It’s not just the steady march of globalization driving this kind of cross-border e-commerce. International and domestic policy changes have helped.
In 2019, the Trump administration threatened to leave the Universal Postal Union, which dictates how the world’s post offices work together. It said that some nations, especially China, were given an undue advantage in the existing postal-rate system, which made it extremely cheap to ship light items from China directly to American customers using China Post and the US Postal Service.
The former administration’s threat pushed the UPU Congress to move to a system in which each country names its own rates for incoming shipments. Beginning in July 2020, the cost to ship light-weight packages from China to the US nearly doubled.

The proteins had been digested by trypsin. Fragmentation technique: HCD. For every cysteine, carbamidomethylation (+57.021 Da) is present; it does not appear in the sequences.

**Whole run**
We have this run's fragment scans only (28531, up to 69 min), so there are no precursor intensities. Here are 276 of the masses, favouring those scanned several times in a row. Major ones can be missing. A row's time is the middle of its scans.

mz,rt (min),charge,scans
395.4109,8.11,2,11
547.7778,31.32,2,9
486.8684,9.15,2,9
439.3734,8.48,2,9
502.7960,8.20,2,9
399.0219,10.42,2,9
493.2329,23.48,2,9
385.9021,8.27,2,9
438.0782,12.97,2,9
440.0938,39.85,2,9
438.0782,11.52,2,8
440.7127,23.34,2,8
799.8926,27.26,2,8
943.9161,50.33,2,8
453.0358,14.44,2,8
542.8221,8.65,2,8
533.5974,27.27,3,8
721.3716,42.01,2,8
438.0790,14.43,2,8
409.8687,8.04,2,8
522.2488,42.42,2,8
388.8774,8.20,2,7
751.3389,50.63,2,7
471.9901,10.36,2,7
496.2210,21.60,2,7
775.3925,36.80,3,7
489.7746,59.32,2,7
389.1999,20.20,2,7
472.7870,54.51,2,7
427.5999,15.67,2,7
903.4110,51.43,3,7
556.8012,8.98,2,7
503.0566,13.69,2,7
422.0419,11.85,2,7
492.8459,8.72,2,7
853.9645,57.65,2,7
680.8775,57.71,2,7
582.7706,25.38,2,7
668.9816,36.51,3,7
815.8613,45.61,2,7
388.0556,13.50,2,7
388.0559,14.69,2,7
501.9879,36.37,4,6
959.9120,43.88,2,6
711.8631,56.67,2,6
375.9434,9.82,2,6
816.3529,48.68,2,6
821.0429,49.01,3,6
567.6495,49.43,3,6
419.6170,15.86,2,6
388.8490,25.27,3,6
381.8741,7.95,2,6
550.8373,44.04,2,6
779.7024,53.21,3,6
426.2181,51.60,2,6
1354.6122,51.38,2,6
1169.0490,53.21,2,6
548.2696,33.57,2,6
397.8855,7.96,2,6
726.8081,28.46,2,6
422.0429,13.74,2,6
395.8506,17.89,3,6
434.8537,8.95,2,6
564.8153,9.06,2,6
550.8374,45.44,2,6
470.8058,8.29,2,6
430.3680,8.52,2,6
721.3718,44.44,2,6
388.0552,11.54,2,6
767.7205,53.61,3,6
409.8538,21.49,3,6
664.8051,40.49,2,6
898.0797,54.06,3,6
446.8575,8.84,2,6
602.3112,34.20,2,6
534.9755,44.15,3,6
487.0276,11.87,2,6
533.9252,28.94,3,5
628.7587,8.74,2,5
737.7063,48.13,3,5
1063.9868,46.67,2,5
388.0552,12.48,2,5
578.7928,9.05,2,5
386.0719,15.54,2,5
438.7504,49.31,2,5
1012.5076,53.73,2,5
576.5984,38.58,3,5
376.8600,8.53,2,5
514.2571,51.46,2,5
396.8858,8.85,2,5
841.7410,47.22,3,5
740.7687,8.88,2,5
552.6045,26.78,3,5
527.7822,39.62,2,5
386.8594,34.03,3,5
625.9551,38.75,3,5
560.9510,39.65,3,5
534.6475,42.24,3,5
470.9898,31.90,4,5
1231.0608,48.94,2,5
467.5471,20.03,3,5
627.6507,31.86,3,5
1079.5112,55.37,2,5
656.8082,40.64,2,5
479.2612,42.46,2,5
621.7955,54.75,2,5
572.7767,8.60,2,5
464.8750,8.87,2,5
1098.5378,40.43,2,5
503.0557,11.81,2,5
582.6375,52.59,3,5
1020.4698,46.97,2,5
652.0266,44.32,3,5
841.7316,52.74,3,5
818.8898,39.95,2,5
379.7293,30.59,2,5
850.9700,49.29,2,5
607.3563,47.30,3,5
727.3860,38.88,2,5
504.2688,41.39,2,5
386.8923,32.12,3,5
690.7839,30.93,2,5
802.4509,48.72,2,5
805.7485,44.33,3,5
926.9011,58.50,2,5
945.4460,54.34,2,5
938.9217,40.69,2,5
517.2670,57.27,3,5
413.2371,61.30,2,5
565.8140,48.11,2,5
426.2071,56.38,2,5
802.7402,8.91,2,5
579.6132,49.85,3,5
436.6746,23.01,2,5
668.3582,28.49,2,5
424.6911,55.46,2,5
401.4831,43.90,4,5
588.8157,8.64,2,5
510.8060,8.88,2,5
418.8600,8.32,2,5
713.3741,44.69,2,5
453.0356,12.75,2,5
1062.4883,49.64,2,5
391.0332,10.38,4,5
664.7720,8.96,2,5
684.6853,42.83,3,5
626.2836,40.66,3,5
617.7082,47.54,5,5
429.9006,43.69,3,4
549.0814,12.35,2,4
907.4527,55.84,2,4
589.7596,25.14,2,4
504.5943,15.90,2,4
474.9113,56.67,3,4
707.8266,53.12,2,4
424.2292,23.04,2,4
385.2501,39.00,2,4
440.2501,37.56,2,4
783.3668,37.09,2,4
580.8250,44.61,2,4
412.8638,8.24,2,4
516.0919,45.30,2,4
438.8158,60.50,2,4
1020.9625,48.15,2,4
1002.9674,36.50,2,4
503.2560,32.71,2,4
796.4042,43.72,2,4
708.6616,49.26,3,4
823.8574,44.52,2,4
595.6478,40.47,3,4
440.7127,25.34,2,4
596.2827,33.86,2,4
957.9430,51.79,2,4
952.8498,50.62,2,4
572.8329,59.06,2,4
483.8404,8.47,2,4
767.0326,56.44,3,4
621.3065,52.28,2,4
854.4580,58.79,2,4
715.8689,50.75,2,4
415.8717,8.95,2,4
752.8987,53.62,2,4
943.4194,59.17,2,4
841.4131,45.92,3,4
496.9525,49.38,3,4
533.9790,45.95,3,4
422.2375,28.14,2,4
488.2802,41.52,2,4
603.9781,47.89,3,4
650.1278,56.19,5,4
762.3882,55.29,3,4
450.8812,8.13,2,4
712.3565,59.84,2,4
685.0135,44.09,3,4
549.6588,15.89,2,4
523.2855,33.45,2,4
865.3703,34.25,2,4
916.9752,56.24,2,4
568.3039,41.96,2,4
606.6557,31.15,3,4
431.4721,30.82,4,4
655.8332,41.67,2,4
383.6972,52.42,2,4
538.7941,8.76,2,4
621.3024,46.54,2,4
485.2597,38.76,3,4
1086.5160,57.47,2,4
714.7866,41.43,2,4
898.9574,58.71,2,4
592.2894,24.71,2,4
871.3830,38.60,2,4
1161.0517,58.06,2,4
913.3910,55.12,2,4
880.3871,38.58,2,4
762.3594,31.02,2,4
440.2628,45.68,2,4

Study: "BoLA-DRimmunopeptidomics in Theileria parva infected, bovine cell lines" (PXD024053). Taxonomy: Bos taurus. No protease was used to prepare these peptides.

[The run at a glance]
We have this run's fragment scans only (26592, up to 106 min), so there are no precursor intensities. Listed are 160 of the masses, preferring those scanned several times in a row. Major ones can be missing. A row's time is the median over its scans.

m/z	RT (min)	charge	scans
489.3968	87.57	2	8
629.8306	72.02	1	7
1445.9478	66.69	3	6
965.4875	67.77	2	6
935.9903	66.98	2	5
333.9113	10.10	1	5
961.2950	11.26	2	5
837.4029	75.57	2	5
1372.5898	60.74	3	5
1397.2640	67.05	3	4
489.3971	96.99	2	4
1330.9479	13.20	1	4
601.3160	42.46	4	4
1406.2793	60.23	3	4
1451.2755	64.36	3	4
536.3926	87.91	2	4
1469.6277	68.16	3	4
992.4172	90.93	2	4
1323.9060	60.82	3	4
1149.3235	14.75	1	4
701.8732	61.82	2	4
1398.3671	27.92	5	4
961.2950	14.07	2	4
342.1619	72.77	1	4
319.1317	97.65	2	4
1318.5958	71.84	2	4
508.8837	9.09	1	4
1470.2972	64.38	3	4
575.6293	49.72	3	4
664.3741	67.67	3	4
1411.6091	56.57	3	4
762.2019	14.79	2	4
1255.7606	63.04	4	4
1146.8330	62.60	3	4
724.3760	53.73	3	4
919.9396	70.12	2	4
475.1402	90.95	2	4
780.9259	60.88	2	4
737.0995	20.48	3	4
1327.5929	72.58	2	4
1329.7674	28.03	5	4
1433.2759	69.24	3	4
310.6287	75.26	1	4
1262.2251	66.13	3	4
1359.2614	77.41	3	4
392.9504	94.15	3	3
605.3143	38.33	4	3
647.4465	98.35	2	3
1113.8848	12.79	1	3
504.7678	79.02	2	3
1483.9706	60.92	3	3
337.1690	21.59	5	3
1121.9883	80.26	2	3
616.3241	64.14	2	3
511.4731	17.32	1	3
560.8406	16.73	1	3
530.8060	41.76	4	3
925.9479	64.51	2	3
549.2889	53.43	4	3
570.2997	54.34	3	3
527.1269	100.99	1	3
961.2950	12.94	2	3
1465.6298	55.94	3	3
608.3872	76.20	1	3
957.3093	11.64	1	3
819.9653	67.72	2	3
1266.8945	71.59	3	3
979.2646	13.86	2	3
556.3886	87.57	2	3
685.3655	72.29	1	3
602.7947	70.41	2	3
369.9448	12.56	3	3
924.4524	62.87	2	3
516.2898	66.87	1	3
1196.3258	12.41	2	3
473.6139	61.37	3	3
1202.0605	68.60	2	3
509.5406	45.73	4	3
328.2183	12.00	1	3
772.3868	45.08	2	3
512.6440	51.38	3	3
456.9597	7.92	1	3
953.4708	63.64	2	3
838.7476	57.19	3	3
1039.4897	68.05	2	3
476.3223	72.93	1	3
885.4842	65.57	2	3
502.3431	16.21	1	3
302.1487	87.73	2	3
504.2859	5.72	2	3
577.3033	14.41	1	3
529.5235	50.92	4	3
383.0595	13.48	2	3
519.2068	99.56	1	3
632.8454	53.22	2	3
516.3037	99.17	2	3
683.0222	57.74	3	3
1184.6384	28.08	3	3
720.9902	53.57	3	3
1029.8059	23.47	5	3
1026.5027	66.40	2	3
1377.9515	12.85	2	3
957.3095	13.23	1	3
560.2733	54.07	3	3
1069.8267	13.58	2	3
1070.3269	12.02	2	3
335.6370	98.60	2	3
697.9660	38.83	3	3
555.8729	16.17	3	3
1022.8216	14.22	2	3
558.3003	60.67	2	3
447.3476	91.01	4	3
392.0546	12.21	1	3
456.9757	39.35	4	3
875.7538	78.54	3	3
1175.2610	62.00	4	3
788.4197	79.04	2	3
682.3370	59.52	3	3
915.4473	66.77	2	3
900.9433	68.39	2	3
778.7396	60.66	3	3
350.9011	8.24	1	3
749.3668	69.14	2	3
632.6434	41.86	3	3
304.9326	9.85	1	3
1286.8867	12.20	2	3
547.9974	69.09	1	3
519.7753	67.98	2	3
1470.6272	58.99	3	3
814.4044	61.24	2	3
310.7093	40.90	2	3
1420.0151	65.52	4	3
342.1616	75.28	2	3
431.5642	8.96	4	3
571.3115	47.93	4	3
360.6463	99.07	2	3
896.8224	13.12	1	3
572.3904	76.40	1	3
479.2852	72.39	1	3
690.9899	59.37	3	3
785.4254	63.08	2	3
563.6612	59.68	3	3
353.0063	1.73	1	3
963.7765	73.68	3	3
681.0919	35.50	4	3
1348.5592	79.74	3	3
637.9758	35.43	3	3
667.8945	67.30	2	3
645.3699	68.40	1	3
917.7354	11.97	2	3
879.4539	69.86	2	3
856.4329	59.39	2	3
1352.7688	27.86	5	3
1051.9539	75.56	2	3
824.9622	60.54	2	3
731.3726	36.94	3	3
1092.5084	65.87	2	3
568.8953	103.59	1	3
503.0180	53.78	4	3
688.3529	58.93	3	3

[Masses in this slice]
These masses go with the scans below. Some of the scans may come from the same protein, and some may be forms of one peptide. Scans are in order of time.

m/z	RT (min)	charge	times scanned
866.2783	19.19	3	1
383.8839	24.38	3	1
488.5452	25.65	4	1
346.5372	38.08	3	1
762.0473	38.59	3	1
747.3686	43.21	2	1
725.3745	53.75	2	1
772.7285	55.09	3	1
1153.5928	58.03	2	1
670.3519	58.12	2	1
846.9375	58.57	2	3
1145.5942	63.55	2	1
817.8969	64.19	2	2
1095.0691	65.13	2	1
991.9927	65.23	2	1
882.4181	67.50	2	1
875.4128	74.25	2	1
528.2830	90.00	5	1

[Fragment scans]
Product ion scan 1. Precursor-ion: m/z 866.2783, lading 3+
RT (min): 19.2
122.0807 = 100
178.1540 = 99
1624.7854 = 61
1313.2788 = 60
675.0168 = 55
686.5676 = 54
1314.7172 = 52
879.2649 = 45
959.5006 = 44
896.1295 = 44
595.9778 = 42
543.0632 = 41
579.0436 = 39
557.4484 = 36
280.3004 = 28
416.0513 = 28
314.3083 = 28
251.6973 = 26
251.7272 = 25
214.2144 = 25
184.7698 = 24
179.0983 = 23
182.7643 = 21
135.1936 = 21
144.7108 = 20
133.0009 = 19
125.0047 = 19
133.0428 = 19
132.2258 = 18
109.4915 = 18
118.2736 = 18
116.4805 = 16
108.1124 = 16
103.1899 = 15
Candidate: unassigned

Along with the price rate changes, recently-installed streamlined customs procedures made it easier for private logistics firms to compete on price with traditional postal options. Seko Logistics, for example, said it could undercut postal rates between China and the US by up to half after the rate changes. Plus, firms like Seko have been working to add speed and more sophisticated tracking, even for cheaper packages, so getting a package from China through an alternative carrier, feels like getting one from UPS or FedEx.
The fast growth in cross-border shipping has led to a jumble of Chinese and US players growing fast and making up strategies as they go.
Big players like DHL, UPS, and FedEx often ship faster and still lead when it comes to high-value items and business shipments, Cathy Morrow Roberson, the president of Logistics Trends and Insights, told Insider.